The Functions of the Preliminary Interviews

Among Freud’s papers on technique there is one entitled “On beginning the treatment” where he mentions his habit of taking on the patient “at first provisionally, for a period of one or two weeks”, which he calls “preliminary experiment” or “trial period”. His reason for employing this “experimental treatment” is the following: “If one breaks off within this period one spares the patient the distressing impression of an attempted cure having failed”. He does not explain why the treatment could fail; however, as we shall see further on, the treatment’s continuation depends on transference.
In this same paper Freud asserts that the analyst’s first objective is to attach the patient to his treatment and not to the analyst himself, as a person. Although Freud doesn’t explore the theme of transference thoroughly during this “experimental period”, he is very clear about another of his tasks – diagnosis, and in particular the differential diagnosis between neurosis and psychosis.
Lacan’s expression “preliminary interviews” corresponds to Freud’s “preliminary treatment”. The expression indicates that there is a threshold, an entry into analysis that is not the same thing as the entrance giving onto the analyst’s office. It is a preliminary working period, prior to analysis proper, which begins not in continuity to this initial work but, as the name “experimental treatment” itself suggests, after a rupture, a cut that qualifies a change and determines a before, a preliminary, and an after. This cut corresponds to the crossing of the threshold into a new social bond, which in our case would be the analytical discourse.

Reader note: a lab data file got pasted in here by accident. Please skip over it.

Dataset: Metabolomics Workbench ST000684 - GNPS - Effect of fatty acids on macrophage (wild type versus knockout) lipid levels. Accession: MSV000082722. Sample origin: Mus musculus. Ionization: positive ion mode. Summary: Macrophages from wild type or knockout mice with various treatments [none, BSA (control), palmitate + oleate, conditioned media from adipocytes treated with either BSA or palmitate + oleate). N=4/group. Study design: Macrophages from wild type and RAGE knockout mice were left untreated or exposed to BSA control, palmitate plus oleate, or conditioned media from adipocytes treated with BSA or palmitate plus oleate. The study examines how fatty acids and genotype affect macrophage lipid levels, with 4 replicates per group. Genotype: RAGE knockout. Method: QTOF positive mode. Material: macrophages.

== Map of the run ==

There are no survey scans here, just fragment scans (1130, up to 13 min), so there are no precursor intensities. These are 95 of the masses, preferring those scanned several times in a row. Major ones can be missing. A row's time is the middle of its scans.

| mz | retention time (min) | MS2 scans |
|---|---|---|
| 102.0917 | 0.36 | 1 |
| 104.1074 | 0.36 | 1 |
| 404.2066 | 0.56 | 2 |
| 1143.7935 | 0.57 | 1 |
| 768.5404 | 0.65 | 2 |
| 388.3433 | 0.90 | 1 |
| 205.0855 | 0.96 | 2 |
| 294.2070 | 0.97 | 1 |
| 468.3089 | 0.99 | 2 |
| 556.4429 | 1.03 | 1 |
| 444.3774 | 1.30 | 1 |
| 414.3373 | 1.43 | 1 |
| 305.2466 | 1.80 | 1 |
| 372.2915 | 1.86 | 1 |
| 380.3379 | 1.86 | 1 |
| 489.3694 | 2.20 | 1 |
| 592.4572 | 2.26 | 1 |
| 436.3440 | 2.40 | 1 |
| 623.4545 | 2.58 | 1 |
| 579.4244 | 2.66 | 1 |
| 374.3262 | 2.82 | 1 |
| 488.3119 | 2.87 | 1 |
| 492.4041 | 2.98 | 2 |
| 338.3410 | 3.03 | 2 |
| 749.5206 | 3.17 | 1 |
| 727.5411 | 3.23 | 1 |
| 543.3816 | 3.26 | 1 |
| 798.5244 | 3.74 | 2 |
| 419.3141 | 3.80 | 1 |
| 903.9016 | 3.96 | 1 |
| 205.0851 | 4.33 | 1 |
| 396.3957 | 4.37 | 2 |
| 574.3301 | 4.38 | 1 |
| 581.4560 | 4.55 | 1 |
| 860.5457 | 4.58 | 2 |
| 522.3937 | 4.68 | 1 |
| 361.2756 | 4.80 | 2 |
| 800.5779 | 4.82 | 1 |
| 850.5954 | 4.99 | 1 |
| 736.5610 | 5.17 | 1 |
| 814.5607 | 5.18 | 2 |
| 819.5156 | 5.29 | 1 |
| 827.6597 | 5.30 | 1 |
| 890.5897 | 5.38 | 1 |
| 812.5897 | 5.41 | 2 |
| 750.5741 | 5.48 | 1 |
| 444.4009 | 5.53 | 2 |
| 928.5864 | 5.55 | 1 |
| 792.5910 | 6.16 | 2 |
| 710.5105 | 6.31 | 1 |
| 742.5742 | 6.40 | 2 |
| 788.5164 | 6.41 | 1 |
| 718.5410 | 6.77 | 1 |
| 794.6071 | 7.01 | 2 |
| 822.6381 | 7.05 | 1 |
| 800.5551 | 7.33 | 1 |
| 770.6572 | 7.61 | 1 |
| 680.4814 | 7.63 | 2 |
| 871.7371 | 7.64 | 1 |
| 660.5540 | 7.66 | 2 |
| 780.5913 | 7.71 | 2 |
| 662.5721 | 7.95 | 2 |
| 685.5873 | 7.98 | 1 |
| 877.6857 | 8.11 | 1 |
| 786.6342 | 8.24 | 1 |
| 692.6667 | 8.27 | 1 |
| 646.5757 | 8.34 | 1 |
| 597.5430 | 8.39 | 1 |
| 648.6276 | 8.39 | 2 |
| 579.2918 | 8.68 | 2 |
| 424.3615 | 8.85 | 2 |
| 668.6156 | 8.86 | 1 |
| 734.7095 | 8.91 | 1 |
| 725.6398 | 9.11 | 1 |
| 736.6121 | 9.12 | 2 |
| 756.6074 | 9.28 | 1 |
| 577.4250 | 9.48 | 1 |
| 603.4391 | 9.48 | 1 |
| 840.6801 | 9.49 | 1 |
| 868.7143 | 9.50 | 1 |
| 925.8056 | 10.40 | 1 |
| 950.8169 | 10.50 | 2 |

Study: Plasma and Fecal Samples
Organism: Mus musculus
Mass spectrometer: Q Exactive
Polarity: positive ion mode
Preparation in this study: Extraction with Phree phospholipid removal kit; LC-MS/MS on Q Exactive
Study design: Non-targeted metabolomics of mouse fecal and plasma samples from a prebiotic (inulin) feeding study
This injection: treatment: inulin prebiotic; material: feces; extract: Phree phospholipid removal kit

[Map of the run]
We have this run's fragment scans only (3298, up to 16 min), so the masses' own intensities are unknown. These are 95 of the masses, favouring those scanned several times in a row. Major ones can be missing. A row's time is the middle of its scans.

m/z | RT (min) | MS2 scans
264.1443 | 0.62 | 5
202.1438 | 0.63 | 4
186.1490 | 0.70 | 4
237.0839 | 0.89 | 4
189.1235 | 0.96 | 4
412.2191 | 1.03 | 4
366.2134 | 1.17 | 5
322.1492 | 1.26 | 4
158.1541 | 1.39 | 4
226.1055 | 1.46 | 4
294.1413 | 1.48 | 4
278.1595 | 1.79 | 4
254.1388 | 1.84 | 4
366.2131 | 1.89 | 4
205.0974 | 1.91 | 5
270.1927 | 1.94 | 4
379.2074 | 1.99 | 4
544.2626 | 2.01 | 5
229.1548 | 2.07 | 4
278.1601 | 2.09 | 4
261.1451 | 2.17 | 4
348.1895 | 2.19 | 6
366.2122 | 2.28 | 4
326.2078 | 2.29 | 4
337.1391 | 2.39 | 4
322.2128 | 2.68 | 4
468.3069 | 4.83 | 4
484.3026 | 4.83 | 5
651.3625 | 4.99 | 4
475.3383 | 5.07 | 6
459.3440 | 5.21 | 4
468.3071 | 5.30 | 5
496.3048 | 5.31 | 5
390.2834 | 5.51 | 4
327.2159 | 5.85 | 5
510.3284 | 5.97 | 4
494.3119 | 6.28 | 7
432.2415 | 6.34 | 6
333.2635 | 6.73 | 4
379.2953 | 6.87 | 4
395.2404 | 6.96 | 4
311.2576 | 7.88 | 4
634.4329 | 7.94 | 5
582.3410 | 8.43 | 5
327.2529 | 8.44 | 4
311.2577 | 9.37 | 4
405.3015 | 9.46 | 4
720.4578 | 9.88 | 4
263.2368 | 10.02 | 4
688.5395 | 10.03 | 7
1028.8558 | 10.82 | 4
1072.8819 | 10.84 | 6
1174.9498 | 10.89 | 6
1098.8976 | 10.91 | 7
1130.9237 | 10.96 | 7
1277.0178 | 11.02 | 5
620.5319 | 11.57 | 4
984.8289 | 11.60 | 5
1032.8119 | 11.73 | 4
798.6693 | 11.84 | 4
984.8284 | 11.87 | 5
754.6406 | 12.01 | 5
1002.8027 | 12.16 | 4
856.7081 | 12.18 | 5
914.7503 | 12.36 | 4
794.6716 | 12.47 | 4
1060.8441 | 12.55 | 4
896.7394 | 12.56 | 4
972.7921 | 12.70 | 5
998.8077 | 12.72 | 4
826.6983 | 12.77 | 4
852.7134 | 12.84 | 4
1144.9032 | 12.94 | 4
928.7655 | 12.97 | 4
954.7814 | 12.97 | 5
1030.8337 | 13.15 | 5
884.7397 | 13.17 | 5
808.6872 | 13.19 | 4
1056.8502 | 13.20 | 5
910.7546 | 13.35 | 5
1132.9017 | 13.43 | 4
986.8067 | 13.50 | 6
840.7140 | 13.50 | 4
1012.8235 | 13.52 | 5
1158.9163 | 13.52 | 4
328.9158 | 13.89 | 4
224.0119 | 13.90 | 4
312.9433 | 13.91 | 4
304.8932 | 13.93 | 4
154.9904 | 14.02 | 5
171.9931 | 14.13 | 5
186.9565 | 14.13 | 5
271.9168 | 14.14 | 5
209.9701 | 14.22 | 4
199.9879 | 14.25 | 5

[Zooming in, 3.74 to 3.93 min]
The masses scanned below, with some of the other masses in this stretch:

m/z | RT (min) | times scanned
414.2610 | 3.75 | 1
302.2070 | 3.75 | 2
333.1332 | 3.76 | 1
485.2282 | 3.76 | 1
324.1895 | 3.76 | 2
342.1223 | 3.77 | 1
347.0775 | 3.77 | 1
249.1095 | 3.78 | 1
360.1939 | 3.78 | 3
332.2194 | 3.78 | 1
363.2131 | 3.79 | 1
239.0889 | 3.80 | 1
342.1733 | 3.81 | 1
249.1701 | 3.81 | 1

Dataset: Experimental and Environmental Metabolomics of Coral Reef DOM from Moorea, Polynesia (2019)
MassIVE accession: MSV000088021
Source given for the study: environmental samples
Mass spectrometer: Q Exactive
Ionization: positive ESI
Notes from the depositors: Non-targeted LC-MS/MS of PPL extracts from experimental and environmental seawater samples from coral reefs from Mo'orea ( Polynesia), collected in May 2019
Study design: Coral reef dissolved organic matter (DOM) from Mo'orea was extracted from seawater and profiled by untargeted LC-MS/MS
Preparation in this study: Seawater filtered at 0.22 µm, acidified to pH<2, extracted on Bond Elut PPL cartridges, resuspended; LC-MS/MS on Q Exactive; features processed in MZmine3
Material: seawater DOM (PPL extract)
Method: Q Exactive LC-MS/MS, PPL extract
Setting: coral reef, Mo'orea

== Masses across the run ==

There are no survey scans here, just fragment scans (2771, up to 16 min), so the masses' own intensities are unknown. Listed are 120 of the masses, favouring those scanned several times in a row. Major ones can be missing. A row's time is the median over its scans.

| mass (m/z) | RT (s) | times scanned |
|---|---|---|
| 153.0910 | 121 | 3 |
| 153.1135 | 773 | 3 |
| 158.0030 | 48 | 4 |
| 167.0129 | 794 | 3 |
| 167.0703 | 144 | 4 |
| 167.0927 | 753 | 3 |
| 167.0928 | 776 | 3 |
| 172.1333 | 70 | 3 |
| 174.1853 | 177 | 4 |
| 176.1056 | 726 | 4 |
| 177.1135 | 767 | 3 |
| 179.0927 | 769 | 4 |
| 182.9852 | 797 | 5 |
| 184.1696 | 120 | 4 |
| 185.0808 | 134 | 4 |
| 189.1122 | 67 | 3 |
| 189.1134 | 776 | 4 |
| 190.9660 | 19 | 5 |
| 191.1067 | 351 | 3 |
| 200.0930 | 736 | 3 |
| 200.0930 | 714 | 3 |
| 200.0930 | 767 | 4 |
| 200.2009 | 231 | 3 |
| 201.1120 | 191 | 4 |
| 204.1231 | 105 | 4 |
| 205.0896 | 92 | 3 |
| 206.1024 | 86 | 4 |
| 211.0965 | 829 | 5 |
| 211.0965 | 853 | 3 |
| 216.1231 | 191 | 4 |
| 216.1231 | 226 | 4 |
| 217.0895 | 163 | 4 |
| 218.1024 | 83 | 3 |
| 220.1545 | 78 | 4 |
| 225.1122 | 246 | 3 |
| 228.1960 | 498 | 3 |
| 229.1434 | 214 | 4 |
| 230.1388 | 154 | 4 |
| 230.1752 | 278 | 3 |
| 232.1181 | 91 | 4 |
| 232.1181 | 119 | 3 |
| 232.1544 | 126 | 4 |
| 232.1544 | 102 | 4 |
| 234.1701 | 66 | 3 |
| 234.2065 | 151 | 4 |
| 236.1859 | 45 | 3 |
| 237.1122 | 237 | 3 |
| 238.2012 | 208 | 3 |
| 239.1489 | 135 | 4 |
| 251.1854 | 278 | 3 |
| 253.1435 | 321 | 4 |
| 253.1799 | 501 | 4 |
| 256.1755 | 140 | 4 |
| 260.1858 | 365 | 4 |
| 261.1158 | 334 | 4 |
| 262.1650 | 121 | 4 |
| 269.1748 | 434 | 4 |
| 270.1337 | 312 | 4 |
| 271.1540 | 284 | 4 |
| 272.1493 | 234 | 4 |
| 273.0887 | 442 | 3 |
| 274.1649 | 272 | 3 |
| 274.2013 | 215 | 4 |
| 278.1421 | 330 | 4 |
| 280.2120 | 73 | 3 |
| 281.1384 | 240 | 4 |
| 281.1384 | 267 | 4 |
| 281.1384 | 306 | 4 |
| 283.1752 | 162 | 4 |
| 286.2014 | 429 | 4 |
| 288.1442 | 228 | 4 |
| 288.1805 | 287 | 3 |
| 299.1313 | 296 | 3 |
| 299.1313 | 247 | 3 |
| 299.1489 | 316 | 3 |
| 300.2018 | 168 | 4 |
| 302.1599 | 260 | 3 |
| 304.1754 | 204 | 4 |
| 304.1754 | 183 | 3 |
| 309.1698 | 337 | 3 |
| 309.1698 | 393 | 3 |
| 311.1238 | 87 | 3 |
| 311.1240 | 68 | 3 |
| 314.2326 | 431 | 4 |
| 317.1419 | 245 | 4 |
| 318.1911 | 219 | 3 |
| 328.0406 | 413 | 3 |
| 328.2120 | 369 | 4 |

In our everyday practice of analysis it is not always easy to detect this turning point, this passage. Why is this so? Because in both phases, during the “preliminary treatment” as well as in analysis, free association is at work and commands. “This preliminary experiment” says Freud, “is itself the beginning of psychoanalysis and must conform to its rules”. We might make a distinction, however, in that during this initial phase one may allow the patient to do nearly all the talking and explain nothing more than what is absolutely necessary to get him to get on with what he is saying. Thus we have an indication that at this moment the analyst’s chore is merely to keep the patient’s discourse going. We must not, however, forget that, according to Freud, there are diagnostic implications that this “preliminary treatment” is necessary. It is at this moment that the question of the diagnosis is at stake.
The “preliminary treatment” may have the same structure as analysis but yet it is not the same. From the very beginning there is a paradox which we may express as follows;


P T = A <–> P T # A